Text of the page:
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The road to Orlando, part one

The Web site for SAPPHIRE 2001 Orlando is up, and SAP AG and users are gearing up for the e-business conference,...

just a hop, skip and a jump away from the happiest place on earth. SAP AG expects no less than the best in e-business to converge for its user conference in Orlando, Fla., June 12-15.

The company plans for experts on supply chain management, customer relationship management (CRM), e-marketplaces and enterprise portals to share their knowledge. SAP also anticipates e-business strategists who understand productivity and bottom-line results to attend.

"SAP chooses events to announce major developments and major new initiatives," said Derek Prior, SAP research director, Gartner Group Europe.

This year, SAPPHIRE will feature information, product demos and meet-the-expert discussions, along with other presentations designed for users planning to implement e-business software or develop new strategies for their companies.

"Last year, SAP used the U.S. (SAPPHIRE conference) to announce the Commerce One partnership," Prior said.

There are very few differences between the European SAPPHIRE show and the North American version, according to Prior. Generally, the European conference focuses on SAP's European initiatives, while the North American show focuses on SAP's North American endeavors, he said.

Additionally, the European conference may attract more savvy users simply because such a large portion of SAP's user base is in Europe, Prior said.

This year, SAP has identified four key areas of its mySAP.com e-business platform to showcase. CRM, one area of focus, can help companies increase sales and profitability. Supply chain management enables collaborative inter-enterprise supply chains that lower costs, reduce inventory, improve customer service and drive profits. The third area, enterprise portals, assists users in easily accessing the information, applications and services relevant to them at the time. Lastly, e-marketplaces use the Internet to find new business opportunities and create collaborative e-commerce communities.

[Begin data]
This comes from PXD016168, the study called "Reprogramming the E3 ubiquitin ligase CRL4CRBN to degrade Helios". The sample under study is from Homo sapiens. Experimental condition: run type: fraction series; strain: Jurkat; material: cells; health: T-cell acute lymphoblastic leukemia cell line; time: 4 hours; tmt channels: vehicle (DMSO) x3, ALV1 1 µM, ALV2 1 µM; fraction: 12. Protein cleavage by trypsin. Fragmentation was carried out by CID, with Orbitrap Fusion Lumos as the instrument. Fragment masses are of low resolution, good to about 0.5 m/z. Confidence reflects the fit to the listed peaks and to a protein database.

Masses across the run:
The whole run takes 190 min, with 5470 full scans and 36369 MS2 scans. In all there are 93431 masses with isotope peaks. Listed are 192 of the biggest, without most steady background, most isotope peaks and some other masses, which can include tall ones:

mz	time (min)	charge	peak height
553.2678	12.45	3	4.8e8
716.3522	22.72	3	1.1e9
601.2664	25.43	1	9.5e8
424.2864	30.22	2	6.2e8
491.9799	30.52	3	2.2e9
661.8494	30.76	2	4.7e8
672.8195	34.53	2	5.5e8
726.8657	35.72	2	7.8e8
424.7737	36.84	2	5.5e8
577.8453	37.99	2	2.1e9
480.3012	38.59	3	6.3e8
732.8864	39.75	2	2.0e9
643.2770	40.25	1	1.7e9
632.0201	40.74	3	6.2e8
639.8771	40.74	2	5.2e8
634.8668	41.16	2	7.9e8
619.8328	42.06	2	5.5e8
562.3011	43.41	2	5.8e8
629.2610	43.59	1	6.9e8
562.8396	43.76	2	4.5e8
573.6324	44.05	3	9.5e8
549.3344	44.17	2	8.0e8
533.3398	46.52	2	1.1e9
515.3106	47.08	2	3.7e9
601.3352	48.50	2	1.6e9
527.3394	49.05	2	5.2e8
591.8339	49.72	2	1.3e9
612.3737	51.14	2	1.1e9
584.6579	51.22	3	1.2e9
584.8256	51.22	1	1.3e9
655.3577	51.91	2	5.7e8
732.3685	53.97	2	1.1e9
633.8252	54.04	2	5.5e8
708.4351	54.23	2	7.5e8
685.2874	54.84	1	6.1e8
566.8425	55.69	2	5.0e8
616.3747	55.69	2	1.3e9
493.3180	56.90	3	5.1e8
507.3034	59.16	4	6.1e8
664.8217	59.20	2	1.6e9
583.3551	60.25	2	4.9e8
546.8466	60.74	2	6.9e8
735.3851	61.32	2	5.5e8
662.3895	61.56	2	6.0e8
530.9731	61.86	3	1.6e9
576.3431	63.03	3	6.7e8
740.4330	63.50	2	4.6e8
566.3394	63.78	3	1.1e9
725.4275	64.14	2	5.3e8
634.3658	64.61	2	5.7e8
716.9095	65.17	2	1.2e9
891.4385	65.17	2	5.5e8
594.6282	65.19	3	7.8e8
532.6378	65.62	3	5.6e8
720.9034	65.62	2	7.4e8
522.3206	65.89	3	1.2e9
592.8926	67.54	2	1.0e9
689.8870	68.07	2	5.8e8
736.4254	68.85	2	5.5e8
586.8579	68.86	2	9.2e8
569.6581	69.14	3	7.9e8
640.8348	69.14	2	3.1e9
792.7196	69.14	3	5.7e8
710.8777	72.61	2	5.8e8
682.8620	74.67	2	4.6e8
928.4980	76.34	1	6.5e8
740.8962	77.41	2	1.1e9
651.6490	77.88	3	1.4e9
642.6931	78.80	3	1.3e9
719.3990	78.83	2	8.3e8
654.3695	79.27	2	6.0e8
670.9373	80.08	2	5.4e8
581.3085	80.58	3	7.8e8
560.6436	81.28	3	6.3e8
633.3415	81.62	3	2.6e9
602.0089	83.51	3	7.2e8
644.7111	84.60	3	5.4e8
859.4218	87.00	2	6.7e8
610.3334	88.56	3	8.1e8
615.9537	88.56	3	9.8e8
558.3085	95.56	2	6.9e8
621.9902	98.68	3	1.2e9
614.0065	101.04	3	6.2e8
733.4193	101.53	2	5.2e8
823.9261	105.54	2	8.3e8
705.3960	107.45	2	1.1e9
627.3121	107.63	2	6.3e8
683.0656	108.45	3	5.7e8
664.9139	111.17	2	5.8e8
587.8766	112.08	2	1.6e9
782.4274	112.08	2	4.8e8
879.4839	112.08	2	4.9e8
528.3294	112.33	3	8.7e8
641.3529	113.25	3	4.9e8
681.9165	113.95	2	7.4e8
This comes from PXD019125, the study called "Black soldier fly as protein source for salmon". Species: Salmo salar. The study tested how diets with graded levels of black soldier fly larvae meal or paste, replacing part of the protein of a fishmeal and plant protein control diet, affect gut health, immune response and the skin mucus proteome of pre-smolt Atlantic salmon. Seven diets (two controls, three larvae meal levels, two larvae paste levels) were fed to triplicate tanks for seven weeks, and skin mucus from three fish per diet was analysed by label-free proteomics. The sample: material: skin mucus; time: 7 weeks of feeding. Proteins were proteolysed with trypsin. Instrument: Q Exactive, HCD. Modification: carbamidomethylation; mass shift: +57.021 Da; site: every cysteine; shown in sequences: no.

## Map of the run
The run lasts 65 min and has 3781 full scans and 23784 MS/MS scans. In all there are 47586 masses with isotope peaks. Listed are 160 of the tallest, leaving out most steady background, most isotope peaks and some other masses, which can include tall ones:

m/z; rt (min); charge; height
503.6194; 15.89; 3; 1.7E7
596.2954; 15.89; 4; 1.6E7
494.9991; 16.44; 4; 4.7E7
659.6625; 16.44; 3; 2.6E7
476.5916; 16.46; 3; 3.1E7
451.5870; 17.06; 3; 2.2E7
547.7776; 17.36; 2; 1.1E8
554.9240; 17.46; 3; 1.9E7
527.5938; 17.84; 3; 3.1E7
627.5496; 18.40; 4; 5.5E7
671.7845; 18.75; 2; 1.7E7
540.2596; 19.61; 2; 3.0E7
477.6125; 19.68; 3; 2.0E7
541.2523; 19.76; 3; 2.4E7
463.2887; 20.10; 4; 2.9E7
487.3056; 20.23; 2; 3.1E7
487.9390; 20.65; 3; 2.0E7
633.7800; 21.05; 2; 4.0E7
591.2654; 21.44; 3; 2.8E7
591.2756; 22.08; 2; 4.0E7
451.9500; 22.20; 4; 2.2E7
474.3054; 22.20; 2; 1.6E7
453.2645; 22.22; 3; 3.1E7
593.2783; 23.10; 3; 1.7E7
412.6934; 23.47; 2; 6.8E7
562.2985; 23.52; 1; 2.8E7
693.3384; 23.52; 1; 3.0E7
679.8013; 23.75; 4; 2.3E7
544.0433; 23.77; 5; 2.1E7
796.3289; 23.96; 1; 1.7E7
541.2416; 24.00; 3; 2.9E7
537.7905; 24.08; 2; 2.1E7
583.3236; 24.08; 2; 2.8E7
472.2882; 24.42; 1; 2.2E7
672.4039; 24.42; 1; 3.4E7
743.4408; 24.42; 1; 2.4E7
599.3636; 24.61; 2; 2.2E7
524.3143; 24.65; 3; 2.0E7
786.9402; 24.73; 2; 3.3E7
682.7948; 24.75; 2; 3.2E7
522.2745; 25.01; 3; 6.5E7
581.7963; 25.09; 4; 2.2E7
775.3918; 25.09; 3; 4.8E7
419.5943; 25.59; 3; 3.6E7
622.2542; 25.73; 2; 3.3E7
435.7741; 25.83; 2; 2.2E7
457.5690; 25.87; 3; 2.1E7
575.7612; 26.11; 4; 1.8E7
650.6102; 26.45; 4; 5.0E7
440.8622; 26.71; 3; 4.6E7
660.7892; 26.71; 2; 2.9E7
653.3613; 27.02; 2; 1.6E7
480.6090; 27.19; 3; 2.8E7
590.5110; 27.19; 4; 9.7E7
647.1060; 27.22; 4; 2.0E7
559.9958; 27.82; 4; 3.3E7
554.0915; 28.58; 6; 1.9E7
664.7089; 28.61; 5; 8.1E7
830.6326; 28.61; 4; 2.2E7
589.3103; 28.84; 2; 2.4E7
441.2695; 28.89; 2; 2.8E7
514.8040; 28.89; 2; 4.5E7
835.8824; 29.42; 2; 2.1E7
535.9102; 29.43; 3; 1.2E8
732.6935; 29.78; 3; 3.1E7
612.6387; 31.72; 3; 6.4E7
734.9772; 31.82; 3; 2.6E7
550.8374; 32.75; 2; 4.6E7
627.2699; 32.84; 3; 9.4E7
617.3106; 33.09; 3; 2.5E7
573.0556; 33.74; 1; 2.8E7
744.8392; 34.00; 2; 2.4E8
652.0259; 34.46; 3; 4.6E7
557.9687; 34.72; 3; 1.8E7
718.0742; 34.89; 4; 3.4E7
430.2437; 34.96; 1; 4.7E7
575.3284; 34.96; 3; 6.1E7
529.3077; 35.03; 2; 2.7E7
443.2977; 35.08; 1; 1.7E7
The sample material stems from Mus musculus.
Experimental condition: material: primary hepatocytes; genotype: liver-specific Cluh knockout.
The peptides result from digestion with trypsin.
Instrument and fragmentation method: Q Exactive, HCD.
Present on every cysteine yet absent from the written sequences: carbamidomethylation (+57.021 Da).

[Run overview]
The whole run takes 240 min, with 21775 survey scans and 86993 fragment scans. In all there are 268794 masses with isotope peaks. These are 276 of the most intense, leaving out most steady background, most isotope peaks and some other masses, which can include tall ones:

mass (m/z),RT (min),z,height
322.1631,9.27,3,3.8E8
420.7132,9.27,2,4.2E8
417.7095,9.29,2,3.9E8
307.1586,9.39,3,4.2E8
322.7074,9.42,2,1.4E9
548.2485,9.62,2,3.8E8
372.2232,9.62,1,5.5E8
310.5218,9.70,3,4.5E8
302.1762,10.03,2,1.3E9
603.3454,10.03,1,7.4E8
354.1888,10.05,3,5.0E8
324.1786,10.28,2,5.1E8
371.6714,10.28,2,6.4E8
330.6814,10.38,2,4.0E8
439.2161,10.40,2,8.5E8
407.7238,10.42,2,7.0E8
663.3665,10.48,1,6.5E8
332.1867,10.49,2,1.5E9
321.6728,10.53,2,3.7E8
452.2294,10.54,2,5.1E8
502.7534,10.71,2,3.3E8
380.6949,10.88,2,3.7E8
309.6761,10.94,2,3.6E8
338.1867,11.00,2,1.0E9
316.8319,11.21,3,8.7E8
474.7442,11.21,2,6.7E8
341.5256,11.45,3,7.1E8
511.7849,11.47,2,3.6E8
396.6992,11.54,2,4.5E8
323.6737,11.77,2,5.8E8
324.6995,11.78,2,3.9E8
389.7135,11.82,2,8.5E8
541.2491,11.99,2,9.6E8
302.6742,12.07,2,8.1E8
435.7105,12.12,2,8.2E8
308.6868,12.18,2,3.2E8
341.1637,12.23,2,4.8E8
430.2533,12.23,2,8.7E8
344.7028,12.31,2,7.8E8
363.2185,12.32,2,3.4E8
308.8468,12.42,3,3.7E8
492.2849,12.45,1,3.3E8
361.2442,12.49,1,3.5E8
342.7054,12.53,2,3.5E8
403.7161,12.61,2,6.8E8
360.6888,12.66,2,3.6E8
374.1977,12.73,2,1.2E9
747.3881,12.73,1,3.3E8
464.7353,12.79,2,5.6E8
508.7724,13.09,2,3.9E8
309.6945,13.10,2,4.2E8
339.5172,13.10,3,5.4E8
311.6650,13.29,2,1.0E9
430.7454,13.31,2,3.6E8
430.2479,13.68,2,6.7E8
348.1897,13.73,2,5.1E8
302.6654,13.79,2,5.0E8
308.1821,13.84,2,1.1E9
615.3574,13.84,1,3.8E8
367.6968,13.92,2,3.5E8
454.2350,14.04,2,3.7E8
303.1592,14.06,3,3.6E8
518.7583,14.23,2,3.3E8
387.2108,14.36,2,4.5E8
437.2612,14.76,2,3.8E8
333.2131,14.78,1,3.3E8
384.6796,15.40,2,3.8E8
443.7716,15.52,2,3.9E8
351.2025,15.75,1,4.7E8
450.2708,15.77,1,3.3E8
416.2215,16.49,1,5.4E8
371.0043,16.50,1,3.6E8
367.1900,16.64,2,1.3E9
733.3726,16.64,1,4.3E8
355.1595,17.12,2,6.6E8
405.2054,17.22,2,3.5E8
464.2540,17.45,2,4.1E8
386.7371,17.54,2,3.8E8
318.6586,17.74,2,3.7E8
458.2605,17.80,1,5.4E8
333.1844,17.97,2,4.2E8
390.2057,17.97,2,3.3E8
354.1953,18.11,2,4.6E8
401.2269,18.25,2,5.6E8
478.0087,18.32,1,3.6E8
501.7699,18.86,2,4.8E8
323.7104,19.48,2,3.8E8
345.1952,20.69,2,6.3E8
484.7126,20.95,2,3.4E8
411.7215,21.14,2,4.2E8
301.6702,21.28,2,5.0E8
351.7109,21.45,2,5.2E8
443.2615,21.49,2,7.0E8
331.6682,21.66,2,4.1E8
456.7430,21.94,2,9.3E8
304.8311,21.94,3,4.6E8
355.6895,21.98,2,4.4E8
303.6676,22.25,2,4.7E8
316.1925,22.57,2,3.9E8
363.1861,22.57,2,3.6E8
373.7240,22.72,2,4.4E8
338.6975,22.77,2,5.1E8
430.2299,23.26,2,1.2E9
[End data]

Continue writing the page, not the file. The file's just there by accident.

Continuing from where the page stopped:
"One of the key parts of the mySAP.com Internet strategy is mySAP's workplace enterprise portal," Prior said. "This is a very appealing product to customers. It opens up access to SAP applications to a whole new audience."

SAP customers range from the highly technical to old-fashioned brick and mortar companies. These companies include Advanced Micro Devices Inc. (AMD), Chevron Corp., Colgate Palmolive Co., CompUSA, Deutsche Telekom AG, Eastman Chemical, Fiat SPA, The Gillette Co., Microsoft Corp., Minolta Co. Ltd., Mott's, Philip Morris, Security National Servicing Co., Siemens AG, Sony Corp., Statoil, Telecom Italia SPA and Volkswagen AG. In addition, dot-com companies, such as Barnesandnoble.com and Westell Technology, also appear on SAP's customer roster.

SearchSAP.com will follow this road to Orlando in the coming months, intently reporting on what can be expected from SAPPHIRE 2001. Expect more articles, analyst interviews and information on what SAP calls "the main event of the new, new economy."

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